In terms of cashflow, if stock is constantly increasing then you ae right that his cashflow is going to be less than reported profit. But the tax on that profit isn’t payable until significantly after the end of the period it’s earnt in (9 months for a company, so on average tax comes 15 months after profit; potentially much longer for an unincorporated trader), so he has quite a cashflow advantage there. At any given time when he pays tax his cashflow to date is very likely to be higher than the profits he is paying tax on.

  19. “And third, it is a tax that should be used to apportion taxable benefits to those locations where value is added in the global supply chains that benefit us all.”

    You mean like exactly as recognised in the current transfer pricing rules? Those same transfer pricing rules you have decried for so long?

    Could Murphy try hard just once to remember today what he said yesterday?

  20. To try and make sense of John77’s point.

    In the 1970s I was a bookseller (aka slow moving consumer goods): sell a book for £1, a steady seller, so replace the stock on the shelf with another copy, which the publisher has just reprinted at a new price of say £1.50. Happened all the time in those days. At the end of the year the value of stock on the shelves has increased greatly (or the the value stays the same and the shelves are rather bare). As my boss at the time said: it may look like a profit to the taxman but they won’t take books to pay the bill.
    It is not capital tied up in machinery that is a problem, there are, as has been said, allowances (avoidances!) for that, but the need to increase working capital.

  21. @ AndrewC
    If I buy a small item, I can claim Annual Investment allowance against tax but last time I bought a major capital item I was required to claim on a reducing balance basis until I scrapped it. The AIA has increased since then but it is not infinite.
    Maybe you know better than HMRC?

  22. @ Pellinor
    If a company starts the year with £100 cash and ends the year with £102 cash the £102 is worth less than the £100 it started with due to inflation but the company will be taxed on the £2 which is a fictitious profit.
    That is what inflation does.
    Maybe I should have missed out the complicated example of a trading company.

  23. @John77

    “Maybe you know better than HMRC?”

    Frequently. I was fast-tracked to HM Inspector of Taxes Grade 7 (that means full technical training) back in the early 90s. Done nothing but tax all my career. Can’t recall losing a technical argument with HMRC (pick your fights wisely) and am forever quoting their own internal manuals back at them.

    So you once bought a capital item that you couldn’t fully write off against tax? That makes you a tax expert?

    You started with an example which had more holes in its logic than a string vest, now you’re talking about something that happened years ago, nothing to do with your example (which you clearly tried to say could happen now), completely misunderstand how closing stocks work and you still won’t couldn’t can’t are unable to admit that you are wrong.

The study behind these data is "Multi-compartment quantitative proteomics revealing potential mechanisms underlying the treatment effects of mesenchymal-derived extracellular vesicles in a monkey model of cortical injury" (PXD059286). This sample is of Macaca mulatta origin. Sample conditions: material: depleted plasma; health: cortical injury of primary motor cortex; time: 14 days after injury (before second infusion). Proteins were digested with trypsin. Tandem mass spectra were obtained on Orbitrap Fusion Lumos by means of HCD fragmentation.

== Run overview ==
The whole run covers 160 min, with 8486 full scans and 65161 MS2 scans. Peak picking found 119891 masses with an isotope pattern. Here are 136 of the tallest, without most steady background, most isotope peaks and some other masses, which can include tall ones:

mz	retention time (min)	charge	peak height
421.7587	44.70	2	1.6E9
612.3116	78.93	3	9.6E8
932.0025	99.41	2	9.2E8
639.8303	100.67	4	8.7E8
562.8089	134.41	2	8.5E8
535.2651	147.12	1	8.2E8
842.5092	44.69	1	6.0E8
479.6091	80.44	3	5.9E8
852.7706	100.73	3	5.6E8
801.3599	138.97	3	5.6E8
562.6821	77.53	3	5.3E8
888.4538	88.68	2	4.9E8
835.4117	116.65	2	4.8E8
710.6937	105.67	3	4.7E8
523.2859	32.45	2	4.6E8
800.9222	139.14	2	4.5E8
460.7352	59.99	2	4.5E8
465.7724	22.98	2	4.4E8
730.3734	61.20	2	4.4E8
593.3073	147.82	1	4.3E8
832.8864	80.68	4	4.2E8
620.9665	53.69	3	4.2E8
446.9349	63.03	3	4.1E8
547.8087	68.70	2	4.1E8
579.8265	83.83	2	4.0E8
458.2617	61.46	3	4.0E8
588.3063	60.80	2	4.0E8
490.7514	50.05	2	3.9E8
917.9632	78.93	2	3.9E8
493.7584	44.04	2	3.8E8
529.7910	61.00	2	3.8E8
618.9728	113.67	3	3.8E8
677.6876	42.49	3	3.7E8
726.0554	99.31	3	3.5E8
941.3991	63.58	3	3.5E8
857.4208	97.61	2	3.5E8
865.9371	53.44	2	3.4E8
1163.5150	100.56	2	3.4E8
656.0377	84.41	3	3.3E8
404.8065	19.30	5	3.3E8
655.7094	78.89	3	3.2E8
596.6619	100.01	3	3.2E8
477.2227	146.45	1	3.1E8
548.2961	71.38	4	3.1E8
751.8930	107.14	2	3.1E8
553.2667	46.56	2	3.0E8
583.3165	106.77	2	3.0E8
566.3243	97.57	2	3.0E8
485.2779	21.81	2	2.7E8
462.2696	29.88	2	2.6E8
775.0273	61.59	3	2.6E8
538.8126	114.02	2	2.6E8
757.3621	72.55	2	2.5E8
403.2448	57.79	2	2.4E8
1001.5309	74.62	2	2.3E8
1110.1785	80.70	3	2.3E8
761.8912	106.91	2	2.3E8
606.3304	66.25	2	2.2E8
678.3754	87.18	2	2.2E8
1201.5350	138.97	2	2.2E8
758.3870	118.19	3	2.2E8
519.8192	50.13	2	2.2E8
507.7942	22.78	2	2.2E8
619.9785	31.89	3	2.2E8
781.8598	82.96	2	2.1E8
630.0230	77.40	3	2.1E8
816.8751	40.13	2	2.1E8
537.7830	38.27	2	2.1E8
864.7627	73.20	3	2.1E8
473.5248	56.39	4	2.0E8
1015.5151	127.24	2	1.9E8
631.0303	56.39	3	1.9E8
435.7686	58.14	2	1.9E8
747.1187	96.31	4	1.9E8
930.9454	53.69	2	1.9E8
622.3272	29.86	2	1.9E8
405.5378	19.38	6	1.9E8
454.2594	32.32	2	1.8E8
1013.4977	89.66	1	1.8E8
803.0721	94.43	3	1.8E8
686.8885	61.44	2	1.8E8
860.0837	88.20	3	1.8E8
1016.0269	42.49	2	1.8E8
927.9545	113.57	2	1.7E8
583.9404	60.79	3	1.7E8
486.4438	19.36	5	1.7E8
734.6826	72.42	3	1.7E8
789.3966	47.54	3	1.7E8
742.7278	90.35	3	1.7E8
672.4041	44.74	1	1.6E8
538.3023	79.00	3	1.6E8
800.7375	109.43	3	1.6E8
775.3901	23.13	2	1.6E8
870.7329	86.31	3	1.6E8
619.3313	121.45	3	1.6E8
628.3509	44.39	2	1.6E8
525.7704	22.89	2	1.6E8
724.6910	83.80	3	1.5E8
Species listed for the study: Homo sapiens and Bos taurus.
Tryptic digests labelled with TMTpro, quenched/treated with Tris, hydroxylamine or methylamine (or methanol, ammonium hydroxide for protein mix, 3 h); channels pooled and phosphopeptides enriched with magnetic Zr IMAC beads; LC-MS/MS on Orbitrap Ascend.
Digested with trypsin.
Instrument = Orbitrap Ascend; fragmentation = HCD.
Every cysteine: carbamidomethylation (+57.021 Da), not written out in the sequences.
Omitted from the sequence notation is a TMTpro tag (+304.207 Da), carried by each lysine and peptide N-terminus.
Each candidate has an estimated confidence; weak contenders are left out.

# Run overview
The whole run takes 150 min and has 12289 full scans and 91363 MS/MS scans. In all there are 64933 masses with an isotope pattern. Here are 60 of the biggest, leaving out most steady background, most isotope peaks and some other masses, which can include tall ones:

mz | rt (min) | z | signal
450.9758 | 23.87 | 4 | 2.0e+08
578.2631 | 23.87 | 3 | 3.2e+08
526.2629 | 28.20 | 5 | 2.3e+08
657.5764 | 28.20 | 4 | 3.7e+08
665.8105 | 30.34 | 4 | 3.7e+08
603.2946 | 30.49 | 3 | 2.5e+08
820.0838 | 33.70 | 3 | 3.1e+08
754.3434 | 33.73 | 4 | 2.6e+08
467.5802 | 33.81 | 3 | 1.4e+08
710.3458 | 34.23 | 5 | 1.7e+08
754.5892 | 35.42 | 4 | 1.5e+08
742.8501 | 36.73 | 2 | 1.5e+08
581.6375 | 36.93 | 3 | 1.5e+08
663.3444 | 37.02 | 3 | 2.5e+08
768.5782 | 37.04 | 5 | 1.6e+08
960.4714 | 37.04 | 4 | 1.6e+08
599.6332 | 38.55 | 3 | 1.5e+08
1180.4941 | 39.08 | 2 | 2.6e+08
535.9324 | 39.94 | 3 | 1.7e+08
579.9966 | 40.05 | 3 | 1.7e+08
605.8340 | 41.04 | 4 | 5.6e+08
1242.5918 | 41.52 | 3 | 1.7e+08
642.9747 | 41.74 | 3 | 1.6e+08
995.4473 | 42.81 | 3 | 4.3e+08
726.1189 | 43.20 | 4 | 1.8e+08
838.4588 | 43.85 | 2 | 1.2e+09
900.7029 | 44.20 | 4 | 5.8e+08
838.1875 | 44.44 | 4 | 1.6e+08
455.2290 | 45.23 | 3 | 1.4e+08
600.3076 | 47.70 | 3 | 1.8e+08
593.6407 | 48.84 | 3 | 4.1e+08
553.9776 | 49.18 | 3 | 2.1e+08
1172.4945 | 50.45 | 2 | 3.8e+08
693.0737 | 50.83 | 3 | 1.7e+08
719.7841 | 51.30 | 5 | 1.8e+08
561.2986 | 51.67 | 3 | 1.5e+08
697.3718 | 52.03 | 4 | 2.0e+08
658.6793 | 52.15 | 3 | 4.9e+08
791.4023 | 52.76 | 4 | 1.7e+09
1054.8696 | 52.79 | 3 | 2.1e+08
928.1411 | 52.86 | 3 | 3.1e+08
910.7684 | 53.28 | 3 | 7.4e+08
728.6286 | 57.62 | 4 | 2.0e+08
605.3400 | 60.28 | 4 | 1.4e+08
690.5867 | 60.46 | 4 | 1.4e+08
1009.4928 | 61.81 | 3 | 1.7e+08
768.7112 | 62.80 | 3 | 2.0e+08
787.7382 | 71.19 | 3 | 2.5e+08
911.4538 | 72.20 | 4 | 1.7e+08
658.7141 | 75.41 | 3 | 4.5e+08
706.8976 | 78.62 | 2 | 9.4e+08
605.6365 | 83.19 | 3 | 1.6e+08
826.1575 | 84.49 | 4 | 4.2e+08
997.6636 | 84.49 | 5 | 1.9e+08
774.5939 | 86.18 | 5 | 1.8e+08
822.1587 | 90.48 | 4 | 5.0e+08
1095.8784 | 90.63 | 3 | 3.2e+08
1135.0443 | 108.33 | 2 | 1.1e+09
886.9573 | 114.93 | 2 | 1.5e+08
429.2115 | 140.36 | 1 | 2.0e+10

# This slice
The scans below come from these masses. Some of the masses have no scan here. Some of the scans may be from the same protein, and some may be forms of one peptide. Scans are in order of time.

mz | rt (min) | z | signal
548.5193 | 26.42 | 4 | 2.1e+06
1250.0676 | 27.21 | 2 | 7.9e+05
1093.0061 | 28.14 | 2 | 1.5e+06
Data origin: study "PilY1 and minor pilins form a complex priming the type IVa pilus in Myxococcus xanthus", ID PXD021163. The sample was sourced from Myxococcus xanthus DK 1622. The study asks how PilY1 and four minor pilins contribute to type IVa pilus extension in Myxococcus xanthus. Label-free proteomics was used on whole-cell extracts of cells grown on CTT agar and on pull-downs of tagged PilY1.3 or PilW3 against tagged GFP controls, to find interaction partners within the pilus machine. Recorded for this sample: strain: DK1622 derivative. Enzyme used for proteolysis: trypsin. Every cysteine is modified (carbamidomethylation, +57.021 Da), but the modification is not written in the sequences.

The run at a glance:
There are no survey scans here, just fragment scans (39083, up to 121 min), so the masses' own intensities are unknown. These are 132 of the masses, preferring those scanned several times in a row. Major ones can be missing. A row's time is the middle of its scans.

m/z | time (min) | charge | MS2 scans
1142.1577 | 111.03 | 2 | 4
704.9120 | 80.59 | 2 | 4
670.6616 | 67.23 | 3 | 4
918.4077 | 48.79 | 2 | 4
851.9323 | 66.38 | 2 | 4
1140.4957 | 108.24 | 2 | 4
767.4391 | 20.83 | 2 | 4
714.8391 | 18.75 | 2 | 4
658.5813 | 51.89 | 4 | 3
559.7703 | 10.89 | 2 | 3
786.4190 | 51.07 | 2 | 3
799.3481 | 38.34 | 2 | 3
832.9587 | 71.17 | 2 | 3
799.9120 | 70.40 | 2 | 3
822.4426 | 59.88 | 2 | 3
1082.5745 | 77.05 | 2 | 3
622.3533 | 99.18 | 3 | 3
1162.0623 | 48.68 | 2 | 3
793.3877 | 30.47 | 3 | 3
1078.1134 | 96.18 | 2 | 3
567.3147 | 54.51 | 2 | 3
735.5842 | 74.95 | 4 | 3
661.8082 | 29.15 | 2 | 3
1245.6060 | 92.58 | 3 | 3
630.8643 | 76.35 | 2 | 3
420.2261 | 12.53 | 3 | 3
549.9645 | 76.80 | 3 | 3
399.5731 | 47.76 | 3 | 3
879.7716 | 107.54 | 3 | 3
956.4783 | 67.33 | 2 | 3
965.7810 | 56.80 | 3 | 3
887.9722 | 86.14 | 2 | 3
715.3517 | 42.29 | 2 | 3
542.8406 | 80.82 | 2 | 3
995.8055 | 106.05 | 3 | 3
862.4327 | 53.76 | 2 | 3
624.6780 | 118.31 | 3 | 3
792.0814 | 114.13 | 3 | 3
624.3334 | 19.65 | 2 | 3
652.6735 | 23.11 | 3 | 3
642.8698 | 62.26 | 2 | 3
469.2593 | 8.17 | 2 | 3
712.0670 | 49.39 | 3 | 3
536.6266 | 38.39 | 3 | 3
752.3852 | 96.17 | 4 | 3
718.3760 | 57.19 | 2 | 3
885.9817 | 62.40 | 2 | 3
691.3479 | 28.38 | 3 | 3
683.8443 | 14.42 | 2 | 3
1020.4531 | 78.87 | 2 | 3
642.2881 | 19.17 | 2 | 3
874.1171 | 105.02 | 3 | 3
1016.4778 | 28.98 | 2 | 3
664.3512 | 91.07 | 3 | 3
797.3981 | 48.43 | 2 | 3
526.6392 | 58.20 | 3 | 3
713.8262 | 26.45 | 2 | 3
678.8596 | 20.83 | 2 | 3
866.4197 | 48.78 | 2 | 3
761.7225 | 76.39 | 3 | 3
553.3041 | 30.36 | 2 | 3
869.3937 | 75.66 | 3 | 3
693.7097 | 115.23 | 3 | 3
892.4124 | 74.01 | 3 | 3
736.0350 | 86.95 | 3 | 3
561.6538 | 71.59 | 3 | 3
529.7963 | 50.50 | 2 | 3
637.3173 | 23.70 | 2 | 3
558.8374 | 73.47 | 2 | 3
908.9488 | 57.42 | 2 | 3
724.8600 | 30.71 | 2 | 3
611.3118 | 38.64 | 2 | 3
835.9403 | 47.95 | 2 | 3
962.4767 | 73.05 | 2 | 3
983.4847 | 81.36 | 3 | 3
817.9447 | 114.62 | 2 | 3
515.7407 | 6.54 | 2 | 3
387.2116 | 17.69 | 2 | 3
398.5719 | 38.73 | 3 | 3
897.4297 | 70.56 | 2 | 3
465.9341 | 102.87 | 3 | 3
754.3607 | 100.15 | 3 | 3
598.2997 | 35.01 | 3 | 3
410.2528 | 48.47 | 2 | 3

You’re as bad as Murphy at accepting that you don’t know what you are talking about.

    Go back to your argument, give us the tax and accounting that shows how buying a £150 machine to replace a £100 machine creates £50 taxable profits.

    Talk us through the tax and accounting that shows how buying stock can create taxable profits.

    If you can’t, then just gracefully admit you were wrong.

    Or carry on wibbling and make a bigger fool of yourself.

  24. I never said that buying a £150 machine to replace a £100 machine produces a taxable profit. I said that you had to pay the £50 out of fictitious profits.

    I went onto HMRC website which listed the maximums for AIA which are still not infinite. I am prepared to believe that you know better than HMRC *but* I am stuck with what HMRC says.

    Now, hearken. If you start with 1000 widgets costing £1000 in your rented shed and end with 1000 identical widgets and an extra £1 you have, in reality, made a profit of £1. If that £1 arises from selling one widget for £2 and buying a replacement for £1 you will pay tax on £1. If that £1 arises from selling 1000 widgets for £1600, buying 1000 replacement widgets for £1500 and paying £99 rent, the accountant will report that you made a profit of £501.
    For those working on a cash basis starting with 1250 widgets costing £1250 selling them for £2000 and replacing them with 1000 costing £1500 after paying £100 rent will yield a taxable profit of £400 on which you pay tax of £76 although that leaves you with £324 not enough to pay for the other £250 which are delivered and paid for in the next financial year.
    Denis Healey introduced temporary tax relief for stock inflation so clumsily that the main beneficiaries were supermarkets that didn’t need it because they sold their stock for cash before they paid their suppliers and the sensible idea and LIFO accounting have disappeared.